Fiction

The unrecognized role of Captain Speakeman

Warhammer 40K blog

Captain Marcus Speakeman, chief intelligence officer for Fleet Corvus. This portrait, painted when Speakeman was in his 40s, hangs in the family mansion on Belliose III.

The first wave of missiles had struck home, destroying a Tau frigate and damaging one of the larger capital ships that was approaching the Imperial battle line.

Looking away from the tactical screens that fed information to the bridge of The Emperor’s Wrath, Captain Marcus Speakeman, intelligence chief for Fleet Corvus, turned to study the man who would determine the battle’s fate.

Less than three meters away, Commodore Gadea Hennard paced in front of the command throne, his receding forehead bathed in sweat, and a pained look on his face.

“Why hasn’t the second wave of torpedoes been fired?” he snapped at a frightened ensign who had nothing to do with fire control.

Speakeman curbed a sigh of exacerbation that almost escaped his lips. Working for one of the most irascible officers in the Imperial Navy was harder than ignoring the xeno weapons batteries firing in his direction.

It was going to be tough fight, he thought. Intelligence reports had indicated the Tau would make an attempt to break the Imperial blockade of Dar Sai, where a Tau invasion force that was stymied now that its supply lines had been cut. Sure enough, the Tau were making their move—and they’d brought a lot of ships.

[This battle is documented in the battle report: Tau fail to break Dar Sai blockade.]

Not far away, Hennard stopped suddenly and looked up at the tactical screens. For a moment, his eyes narrowed, then he spun and yelled at another aide: “Order the Icendrious and Sword of Retribution to turn 20 degrees to port and bring their starboard batteries to bear. What are they waiting for? Fire!”

The fact that Hennard had ordered all ships to stay at station, until ordered otherwise, crossed Speakeman’s mind. But it would do no good to remind the agitated fleet commander of his earlier instructions.

The commodore didn’t handle stress all that well … nor, for that matter, did he handle matters well when things were calm.

***

One hour later, the fleets were at effective range, and every ship in the main battle formation had been hit to various degrees. Both the Incendrious and Sword of Retribution had been hit hard, both critically damaged but still in the fight.

“I’m not happy about this, Speakeman,” Hennard said in a low voice to his aide. “Perhaps we should withdraw and ensure the safety of the fleet?”

The question didn’t surprise the intelligence chief. In the early stages of the battle, the Imperial fleet had done well. Two enemy destroyers and a frigate had been hit, and one xeno cruiser had taken some damage. But the Tau had struck back hard, and the battle remained in doubt.

“Sir, we’ve got two squadrons approaching on the Tau left flank, and our nova cannon is almost charged,” Speakeman said reassuringly.

Warhammer 40K blog

Capital ships advance on the Tau during the 2nd Naval Battle of Dar Sai. The golden capital ship is The Emperor’s Wrath where Commodore Hennard and Captain Speakeman had their influential conversation.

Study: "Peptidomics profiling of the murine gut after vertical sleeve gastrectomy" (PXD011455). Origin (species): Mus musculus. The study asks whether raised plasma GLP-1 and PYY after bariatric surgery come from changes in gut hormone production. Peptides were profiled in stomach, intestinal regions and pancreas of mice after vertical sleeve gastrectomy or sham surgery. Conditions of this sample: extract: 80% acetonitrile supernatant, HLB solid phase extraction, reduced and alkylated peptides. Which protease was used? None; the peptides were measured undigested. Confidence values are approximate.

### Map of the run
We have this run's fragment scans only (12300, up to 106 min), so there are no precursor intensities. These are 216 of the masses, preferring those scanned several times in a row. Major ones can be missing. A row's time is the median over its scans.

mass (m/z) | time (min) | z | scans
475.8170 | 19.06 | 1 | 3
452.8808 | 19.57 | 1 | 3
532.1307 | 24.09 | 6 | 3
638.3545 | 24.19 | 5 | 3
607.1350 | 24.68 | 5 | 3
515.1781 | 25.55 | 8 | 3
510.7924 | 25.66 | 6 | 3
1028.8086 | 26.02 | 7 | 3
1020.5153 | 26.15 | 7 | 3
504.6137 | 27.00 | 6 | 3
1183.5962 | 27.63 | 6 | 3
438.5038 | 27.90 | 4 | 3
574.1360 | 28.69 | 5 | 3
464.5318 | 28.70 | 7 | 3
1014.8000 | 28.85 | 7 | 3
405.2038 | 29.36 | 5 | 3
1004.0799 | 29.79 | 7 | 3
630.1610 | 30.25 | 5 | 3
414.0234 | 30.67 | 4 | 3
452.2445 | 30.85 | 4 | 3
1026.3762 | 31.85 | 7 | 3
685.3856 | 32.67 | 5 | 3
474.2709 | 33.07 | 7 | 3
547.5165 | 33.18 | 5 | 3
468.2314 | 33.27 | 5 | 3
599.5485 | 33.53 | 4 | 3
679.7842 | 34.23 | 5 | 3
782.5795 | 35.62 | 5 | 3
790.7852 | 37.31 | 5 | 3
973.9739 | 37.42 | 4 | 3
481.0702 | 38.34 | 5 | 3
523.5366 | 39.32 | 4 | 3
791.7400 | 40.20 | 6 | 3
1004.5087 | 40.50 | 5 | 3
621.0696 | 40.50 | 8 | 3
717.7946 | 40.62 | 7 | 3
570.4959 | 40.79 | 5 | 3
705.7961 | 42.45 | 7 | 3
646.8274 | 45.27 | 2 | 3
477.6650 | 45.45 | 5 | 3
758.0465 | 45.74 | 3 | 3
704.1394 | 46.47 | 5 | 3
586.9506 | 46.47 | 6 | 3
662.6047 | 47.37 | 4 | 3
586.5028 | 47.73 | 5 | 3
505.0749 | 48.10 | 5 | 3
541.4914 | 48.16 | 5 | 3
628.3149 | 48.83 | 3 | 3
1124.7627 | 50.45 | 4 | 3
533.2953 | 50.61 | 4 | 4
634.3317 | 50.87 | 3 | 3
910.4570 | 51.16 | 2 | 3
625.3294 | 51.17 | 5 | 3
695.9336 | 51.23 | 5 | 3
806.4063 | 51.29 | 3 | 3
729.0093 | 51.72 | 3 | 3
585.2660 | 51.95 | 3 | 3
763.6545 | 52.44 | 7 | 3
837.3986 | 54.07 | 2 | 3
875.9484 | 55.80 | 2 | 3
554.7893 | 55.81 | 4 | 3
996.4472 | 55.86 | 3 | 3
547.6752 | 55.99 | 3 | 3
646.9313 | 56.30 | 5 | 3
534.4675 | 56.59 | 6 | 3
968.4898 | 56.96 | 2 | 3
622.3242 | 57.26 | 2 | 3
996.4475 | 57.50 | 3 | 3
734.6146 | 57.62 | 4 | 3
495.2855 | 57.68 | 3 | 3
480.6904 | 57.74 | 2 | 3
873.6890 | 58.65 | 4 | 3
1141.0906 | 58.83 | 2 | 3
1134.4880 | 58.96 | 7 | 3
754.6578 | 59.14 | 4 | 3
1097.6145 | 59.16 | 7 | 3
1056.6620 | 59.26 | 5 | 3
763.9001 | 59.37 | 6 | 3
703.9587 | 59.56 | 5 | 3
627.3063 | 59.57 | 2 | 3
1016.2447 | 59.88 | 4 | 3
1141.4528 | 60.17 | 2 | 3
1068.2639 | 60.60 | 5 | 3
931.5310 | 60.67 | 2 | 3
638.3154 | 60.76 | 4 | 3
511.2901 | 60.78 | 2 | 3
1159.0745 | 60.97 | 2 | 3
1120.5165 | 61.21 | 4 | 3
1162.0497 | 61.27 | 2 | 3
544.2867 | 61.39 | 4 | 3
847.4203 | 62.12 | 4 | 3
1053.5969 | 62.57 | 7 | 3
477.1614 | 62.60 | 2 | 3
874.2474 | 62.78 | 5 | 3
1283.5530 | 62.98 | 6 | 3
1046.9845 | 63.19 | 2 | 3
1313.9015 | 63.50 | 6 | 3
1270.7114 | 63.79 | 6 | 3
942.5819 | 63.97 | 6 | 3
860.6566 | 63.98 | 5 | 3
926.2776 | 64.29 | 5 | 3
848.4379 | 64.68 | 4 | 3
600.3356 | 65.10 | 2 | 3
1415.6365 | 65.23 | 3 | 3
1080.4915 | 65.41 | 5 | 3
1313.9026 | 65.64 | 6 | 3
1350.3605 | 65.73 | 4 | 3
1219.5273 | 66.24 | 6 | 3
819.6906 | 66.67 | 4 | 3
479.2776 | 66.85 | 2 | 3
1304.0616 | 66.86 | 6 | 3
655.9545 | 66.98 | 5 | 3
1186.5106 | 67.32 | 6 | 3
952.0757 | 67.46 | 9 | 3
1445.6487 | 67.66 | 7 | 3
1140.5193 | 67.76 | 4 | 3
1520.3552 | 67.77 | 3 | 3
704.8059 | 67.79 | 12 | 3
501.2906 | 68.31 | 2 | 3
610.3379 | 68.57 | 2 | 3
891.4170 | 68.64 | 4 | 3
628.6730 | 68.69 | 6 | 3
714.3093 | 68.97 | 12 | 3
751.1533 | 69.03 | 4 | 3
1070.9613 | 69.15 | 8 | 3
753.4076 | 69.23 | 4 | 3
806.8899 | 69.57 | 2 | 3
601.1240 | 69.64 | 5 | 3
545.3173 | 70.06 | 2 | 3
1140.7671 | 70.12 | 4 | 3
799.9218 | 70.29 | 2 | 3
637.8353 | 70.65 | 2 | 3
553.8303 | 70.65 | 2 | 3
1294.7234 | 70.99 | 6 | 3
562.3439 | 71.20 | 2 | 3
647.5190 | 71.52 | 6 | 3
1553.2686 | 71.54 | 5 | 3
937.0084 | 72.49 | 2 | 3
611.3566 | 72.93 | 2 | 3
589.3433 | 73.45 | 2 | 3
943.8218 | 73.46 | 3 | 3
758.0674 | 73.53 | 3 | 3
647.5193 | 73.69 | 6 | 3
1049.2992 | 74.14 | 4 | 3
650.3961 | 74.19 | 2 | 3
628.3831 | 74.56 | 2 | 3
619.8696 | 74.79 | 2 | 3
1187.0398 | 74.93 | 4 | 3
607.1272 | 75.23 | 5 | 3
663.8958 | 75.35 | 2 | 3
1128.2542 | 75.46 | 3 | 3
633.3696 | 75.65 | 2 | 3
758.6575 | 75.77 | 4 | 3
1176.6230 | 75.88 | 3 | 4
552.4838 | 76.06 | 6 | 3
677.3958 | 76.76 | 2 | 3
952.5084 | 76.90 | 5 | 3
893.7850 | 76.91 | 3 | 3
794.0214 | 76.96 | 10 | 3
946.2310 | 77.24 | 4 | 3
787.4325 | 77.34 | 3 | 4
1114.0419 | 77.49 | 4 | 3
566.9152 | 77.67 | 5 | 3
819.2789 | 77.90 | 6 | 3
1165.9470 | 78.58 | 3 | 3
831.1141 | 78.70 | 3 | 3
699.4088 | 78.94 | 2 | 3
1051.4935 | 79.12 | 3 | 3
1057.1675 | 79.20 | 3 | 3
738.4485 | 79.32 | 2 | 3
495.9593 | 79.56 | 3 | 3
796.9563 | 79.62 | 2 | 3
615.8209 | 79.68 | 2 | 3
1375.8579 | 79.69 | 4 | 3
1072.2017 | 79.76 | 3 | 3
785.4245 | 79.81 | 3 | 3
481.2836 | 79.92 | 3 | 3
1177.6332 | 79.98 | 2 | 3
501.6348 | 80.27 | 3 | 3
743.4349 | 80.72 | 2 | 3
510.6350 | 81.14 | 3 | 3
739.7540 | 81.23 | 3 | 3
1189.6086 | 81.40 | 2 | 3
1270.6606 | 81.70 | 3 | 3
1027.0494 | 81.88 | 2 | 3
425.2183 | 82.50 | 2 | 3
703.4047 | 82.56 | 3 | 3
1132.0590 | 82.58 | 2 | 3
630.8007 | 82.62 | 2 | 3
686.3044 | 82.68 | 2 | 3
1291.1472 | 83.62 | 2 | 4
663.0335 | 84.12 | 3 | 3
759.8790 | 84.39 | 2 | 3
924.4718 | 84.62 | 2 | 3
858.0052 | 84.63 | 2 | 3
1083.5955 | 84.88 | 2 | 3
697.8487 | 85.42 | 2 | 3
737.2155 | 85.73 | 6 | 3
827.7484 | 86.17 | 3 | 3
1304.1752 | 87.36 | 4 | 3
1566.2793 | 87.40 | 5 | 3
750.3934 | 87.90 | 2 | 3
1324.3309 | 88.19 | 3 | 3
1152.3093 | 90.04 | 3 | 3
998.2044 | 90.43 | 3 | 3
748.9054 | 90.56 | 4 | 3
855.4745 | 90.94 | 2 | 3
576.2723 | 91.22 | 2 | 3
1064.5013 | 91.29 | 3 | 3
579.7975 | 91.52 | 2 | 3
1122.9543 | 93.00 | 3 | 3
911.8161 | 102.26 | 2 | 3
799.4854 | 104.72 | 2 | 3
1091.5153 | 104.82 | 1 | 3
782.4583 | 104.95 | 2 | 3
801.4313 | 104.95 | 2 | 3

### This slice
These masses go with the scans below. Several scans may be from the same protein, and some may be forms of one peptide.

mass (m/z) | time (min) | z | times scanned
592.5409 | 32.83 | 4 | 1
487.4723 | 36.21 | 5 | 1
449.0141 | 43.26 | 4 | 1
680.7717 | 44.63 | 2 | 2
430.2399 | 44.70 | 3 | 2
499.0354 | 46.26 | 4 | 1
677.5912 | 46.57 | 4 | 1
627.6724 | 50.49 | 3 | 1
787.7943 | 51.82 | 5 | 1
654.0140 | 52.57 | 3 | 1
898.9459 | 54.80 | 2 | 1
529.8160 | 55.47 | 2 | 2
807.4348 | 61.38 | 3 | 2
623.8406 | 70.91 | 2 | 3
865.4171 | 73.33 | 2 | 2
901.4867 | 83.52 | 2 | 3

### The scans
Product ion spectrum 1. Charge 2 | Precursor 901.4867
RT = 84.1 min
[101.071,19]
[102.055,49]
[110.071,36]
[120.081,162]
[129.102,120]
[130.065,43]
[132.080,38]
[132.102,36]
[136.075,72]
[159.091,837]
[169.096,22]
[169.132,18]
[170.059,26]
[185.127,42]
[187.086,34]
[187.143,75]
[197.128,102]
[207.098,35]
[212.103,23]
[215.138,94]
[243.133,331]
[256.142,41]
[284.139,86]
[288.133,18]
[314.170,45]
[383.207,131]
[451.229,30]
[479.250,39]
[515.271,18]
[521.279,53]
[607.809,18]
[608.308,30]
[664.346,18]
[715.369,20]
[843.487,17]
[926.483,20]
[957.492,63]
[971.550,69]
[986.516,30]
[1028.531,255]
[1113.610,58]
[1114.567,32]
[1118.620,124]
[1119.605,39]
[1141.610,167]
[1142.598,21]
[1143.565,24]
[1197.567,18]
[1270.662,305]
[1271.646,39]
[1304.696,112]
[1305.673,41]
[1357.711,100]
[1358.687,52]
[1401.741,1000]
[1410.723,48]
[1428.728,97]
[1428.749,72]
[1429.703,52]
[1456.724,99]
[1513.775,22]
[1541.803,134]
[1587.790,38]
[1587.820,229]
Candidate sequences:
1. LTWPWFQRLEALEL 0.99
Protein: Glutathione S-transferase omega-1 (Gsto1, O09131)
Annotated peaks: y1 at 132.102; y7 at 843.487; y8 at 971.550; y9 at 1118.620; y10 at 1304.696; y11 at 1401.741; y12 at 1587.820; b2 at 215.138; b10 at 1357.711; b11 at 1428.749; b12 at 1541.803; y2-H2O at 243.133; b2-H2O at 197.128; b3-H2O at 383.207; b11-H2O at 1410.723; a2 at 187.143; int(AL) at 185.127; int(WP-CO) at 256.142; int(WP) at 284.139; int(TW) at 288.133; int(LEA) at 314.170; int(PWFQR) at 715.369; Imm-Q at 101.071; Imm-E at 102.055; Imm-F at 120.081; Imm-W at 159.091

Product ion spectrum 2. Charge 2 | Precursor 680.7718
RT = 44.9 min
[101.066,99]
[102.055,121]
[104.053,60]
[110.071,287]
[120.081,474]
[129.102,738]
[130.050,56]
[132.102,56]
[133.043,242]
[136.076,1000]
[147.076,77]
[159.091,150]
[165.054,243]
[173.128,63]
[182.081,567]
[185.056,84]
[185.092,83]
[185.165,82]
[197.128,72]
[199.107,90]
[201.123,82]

“Yes, but half the Tau fleet is seeking to turn our flank,” the commodore said, worry in his eyes.

“You don’t need to worry about the flanking maneuver,” Speakeman responded. “They’re too far out of position. You’ll destroy this flank before the rest of their fleet can arrive.”

Hennard scowled. “You’re suggesting I bet everything on your estimates, Speakeman. My career depends on this fight.”

For a moment, Speakeman struggled to maintain his composure. But he got himself under control and looked hard into his commander’s eyes.

“With respect, sir, your career is measured by your loyalty to the Emperor and on your commitment to duty. Your orders are to defend this system. It’s not about my estimates . . . or your career.”

“Your job is to fight—and damn well win. This is about looking in the mirror this evening and whether you see the officer you’ve always sought to be.”

Both men locked eyes for a moment, then the commodore nodded and turned to face the bridge.

“Well? What are you waiting for?” Hennard roared. “I want our nova cannon targeting the closest Tau cruiser—and I want it smashed. What do you think we’re here for?”

Commodore Hennard, commander of Fleet Corvus.

TheGM: This is a personal anecdote that appears in Admiral Speakeman’s memoirs, “My Life in the Imperial Navy,” published in 819.M41.

As is obvious, Captain Speakeman played a profound—if largely unrecognized—role in the military successes of Commodore Hennard. Quite frankly, I’m shocked at the commodore’s repeated victories. Hennard is not the most capable officer in the Imperial Navy (See Commodore Gadea Hennard, Fleet Corvus).

But he’s growing on me. His victory over Dar Sai (Tau fail to break Dar Sai blockade), which is the setting for this account, is a major strategic victory for the Imperium, and it could prove decisive in determining the fate of the Tau invasion of the agri-world of Dar Sai.

Artwork. Captain Speakeman’s portrait is actually of American naval officer Stephen Decatur, Jr. (1779–1820)

The Corvus Cluster is a Warhammer 40K bog documenting our wargaming adventures in the fantastical sci-fi universe of Games Workshop.

 

 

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